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Asheville coin dealer recognized after buying 1859 Coronet gold $10 eagle makes front page of Coin World for coin
Sunday, 03 November 2019 13:46

From Staff Reports

Les Stevenson, an Asheville-based coin dealer and collector, recently received worldwide publicity for his purchase of an 1859 Coronet gold $10 eagle, which is certified as the finest-known example by Numismatic Guarantee Corp.

A story about Stevenson’s purchase of the family heirloom rare gold coin and its certification made the front page of Coin World Weekly’s Oct. 21 edition — an honor that, among numismatists, is similar to the esteem accorded to a musician making the cover of Rolling Stone magazine.

Specifically, Stevenson’s 1859 Coronet gold eagle acquisition was certified as NGC MS-64, and the coin was “one of about 12 survivors from the 16,013 eagles struck at the Philadelphia Mint in 1859,” Coin World noted.

The “finest-known 1859 eagle” — as Coin World stated — had been “passed down for generations in a Pennsylvania Dutch family since the coin’s direct acquisition from a local bank....”

Stevenson is the owner-manager of Stevenson Rare Coins & Jewelry at 1 Page Avenue #120 in the Grove Arcade in downtown Asheville, which notes on its website that “we buy and sell foreign and domestic coins, gold and silver bullion, all types of currency and collecting supplies.”

He opened the shop at the same location is it still occupies today in January 1998 — almost 22 years ago.

Regarding the 1859 eagle, Coin World wrote, “The coin, now graded and encapsulated Mint State 64 by NGC, is the highest-graded example from fewer than 12 Mint State examples known.

“Before the recent certification by NCG, the highest graded 1859 eagle was one certified MS-63 by NGC. Professional Coin Grading Service also has sumbissions recorded in MS-63, but the two services may have graded separate submissions of the same coin,” Coin World quoted Jeff Garrett, owner of Mid-American Rare Coin Galleries in Lexington, Ky., as saying.

An NGC MS-63 1859 eagle netted $66,000 in a Feb. 22, 2018 sale by Heritage Auctions, Coin World reported.

According to the story, the coin’s owners brought the rare eagle into Stevenson’s shop “in a leather pouch containing 24 U.S. gold coins, all from the 1850s, along with a single commemorative half-dollar.”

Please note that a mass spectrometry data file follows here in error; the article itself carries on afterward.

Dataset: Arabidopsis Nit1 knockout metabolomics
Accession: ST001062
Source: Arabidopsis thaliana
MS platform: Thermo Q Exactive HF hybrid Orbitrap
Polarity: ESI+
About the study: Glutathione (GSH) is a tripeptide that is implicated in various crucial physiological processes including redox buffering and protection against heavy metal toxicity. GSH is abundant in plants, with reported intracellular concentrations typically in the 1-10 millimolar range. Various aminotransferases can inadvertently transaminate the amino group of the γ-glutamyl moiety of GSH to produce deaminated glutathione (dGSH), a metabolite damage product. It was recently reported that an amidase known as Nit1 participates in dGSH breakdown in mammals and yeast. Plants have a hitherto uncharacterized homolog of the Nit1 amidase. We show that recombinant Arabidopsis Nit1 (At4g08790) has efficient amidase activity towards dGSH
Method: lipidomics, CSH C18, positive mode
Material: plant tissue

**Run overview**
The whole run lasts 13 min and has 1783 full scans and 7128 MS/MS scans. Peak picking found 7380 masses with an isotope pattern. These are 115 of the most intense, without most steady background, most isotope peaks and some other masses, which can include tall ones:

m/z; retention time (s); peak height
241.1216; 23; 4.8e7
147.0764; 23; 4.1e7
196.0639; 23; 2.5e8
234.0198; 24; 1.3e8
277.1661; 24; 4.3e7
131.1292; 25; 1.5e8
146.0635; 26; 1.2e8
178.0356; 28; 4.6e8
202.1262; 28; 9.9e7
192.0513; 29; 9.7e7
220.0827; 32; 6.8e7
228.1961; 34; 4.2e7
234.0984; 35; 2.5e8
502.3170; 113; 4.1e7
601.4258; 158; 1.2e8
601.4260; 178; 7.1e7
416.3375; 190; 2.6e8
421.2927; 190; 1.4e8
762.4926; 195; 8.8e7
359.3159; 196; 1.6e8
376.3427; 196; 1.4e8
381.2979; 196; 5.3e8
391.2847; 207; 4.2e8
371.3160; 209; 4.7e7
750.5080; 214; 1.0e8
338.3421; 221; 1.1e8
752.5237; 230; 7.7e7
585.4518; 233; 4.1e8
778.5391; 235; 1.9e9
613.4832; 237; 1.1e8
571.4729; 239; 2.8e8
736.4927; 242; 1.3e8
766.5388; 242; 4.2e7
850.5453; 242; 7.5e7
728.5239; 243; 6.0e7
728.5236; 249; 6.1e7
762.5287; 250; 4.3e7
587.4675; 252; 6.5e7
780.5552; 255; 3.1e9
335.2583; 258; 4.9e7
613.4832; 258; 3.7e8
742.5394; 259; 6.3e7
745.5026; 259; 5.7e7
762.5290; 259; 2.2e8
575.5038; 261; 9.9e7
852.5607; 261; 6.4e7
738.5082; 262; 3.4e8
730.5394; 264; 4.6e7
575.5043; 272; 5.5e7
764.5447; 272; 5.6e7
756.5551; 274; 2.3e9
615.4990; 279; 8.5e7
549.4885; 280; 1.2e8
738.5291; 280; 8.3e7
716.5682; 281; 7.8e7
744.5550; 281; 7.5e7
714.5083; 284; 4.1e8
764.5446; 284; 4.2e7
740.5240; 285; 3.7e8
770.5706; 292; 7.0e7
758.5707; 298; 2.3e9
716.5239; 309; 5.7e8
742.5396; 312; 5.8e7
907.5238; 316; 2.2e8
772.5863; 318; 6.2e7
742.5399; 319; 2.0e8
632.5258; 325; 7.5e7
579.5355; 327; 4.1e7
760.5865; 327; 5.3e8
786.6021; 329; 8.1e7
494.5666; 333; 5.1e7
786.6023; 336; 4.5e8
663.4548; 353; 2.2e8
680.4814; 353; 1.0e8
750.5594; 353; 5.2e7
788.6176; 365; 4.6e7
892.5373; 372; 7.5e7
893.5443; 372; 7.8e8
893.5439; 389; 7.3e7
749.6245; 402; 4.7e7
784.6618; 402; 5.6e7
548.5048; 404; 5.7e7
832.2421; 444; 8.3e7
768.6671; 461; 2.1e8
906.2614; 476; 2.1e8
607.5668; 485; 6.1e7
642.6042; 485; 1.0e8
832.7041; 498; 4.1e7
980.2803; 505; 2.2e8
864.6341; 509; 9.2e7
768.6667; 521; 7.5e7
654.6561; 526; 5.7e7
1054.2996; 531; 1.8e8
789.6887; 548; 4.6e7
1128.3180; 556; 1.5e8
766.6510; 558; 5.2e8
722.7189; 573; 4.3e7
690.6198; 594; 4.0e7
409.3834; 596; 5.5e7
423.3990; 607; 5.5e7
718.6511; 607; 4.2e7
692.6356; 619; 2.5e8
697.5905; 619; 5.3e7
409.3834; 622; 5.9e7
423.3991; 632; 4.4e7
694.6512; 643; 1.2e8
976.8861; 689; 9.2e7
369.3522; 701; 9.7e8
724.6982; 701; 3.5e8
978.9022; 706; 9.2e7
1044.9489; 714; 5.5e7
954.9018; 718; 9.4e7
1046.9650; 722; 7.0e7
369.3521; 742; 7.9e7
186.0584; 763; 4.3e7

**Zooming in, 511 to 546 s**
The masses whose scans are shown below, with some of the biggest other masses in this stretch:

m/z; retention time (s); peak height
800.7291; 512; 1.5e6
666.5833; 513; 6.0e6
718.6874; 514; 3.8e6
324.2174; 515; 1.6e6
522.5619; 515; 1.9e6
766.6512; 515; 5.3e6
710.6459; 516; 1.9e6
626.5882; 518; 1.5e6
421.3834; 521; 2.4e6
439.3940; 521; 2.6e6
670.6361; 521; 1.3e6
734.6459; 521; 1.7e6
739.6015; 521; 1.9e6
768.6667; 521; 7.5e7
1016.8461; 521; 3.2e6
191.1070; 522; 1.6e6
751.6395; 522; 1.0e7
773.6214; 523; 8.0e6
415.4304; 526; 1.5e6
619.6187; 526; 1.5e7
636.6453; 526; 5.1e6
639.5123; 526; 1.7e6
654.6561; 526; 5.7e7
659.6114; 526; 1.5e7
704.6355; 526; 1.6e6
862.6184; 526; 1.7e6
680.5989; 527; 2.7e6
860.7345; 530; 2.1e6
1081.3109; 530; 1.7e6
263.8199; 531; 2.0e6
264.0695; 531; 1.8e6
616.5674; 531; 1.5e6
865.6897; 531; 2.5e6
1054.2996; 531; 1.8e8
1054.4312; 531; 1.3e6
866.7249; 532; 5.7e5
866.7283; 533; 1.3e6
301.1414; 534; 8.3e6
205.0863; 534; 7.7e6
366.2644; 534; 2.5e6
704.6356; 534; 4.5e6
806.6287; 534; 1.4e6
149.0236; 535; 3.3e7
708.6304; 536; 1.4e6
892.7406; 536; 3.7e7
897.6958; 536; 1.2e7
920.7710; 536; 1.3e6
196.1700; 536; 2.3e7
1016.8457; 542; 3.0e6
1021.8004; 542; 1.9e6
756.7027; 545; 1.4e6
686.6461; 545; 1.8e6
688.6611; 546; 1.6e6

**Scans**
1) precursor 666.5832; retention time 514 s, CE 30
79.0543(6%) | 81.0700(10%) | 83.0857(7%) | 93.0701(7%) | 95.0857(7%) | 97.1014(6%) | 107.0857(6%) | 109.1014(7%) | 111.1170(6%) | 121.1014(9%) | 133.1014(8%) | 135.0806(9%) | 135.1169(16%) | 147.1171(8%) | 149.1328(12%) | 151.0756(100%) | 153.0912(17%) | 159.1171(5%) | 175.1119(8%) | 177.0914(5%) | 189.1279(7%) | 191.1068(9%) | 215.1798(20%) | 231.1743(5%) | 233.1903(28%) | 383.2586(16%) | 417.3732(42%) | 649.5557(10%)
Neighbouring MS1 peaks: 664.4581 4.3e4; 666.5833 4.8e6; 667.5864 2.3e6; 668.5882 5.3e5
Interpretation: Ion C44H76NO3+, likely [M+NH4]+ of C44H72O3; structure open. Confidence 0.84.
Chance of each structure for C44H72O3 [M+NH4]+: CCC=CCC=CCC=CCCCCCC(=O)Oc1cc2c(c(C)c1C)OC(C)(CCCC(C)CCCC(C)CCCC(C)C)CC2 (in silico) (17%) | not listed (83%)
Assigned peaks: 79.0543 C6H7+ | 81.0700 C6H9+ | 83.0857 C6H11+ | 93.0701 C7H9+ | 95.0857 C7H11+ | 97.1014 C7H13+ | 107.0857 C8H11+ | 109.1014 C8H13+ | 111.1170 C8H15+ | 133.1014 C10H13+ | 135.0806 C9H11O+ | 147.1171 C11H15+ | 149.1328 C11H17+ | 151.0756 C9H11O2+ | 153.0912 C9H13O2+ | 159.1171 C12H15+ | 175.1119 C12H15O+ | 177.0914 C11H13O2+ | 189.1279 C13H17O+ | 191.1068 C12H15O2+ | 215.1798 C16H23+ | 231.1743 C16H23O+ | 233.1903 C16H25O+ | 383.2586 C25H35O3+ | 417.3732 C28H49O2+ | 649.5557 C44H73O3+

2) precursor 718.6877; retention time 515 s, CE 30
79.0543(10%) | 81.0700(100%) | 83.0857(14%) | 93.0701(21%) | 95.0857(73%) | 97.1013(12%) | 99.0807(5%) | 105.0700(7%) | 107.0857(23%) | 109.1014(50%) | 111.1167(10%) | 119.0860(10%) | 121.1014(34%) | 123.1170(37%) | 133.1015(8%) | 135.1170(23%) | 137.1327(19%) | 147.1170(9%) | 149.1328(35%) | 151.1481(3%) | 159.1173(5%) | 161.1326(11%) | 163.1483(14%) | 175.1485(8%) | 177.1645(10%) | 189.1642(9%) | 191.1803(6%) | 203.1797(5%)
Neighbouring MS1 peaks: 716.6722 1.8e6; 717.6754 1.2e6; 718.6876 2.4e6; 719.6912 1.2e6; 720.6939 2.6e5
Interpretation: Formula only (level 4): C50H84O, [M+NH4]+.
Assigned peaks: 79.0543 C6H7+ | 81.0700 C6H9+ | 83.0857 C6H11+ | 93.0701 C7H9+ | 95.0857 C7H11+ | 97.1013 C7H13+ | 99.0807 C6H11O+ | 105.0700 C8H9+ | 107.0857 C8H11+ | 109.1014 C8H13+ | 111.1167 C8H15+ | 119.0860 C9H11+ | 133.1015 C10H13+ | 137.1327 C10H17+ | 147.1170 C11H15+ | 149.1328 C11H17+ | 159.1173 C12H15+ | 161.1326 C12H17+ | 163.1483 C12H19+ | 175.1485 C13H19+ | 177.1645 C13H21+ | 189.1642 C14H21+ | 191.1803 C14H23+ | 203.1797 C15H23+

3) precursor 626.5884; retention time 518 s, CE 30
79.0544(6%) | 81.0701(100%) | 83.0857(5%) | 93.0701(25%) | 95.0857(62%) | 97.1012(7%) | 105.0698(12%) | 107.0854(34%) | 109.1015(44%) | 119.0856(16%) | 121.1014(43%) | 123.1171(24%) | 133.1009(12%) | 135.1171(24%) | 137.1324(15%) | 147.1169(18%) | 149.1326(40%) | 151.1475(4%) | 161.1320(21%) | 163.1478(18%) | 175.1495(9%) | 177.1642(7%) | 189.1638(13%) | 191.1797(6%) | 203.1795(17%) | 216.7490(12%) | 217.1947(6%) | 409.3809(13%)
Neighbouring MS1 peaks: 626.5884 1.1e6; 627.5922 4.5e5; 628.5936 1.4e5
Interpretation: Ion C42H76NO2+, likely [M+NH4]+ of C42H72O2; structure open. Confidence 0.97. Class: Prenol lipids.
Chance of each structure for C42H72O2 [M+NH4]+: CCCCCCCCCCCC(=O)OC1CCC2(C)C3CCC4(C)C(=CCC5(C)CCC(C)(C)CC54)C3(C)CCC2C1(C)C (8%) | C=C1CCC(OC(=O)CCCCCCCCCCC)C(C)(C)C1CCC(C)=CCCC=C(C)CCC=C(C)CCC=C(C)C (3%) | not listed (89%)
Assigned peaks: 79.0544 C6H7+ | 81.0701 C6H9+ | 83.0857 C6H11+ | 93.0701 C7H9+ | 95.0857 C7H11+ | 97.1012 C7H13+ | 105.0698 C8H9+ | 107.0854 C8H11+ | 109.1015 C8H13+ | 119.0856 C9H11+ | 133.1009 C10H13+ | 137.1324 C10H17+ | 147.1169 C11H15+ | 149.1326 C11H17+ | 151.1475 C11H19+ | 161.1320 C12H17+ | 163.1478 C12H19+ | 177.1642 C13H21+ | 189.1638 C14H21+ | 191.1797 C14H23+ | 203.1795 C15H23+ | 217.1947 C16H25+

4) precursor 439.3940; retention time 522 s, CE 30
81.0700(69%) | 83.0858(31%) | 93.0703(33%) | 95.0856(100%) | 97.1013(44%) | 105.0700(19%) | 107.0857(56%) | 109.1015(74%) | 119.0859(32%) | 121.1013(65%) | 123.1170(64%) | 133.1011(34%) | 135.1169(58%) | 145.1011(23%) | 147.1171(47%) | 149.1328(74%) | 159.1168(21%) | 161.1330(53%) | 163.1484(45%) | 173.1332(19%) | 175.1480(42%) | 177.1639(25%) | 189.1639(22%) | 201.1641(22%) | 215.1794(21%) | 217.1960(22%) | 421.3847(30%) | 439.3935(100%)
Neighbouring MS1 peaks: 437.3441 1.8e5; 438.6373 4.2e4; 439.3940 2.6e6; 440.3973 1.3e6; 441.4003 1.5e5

Coin World added, “Garrett said he plans to display the MS-64 1859 Coronet eagle at the Whitman Baltimore Expo in November.

“The Philadelphia Mint struck a reported mintage of 16,013 of the 1859 Coronet $10 eagle.”

The family with the coin pouch included two sisters and a brother, all in their 70s, with no offspring among them to whom they could leave the coins, Stevenson said. They originally were from Pennsylvania, but now live in North Carolina, he added.

Stevenson told Coin World that he had the siblings, who wish to remain anonymous, write the following synopsis of the pedigree of the pouched coins:

“The 1859 $10 U.S. gold piece recently graded by NCG MS-64 is from a group of coins handed down in our family over several generations. The 1859 $10 gold coin was saved at the time it was minted. The family goes back to the early 1700s and lived in Berks County, Pa.

“Being Pennsylvania Dutch, things of value, either actual or sentimental, were kept and passed down to the next generation. The house our father grew up in was in his family for over 100 years and it grew in size with each generation.

“So there was plenty of room to keep things. When our grandfather, who was a Lutheran minister and scholar in ancient languages, passed away, the house was old and our father brought what we had room for to our house.

“In going through our father’s safety deposit box when he passed away, we found the coins in a leather pouch. Not having any children to leave the coins to, as would be the tradition, Les Stevenson, the owner of Stevenson Rare Coins, has purchased the coins and pouch they were found in from us; we hope they find a good home with someone who will appreciate them.”

Meanwhile, Coin World noted, “The pouch held 16 gold dollars, mostly from the 1850s and from the Philadelphia Mint, except for one AU-55 1851-C Coronet gold dollar struck at the Charlotte Mint; four gold $2.50 quarter eagles; one Indian Head gold $3 coin; one gold $5 half eagle; the lone $10 eagle; a single gold $20 double eagle, and a 1924 Huguenot-Walloon Tercentenary silver half-dollar.

“The 1854 Indian Head $3 coin was graded and encapsulated NGC MS-65; and the 1851 Coronet double eagle was graded NCG MS-62+.

“Stevenson said the sibling owners of the coins have currently retained the $3 coin and are not selling it at this time,” Coin World reported.

 



 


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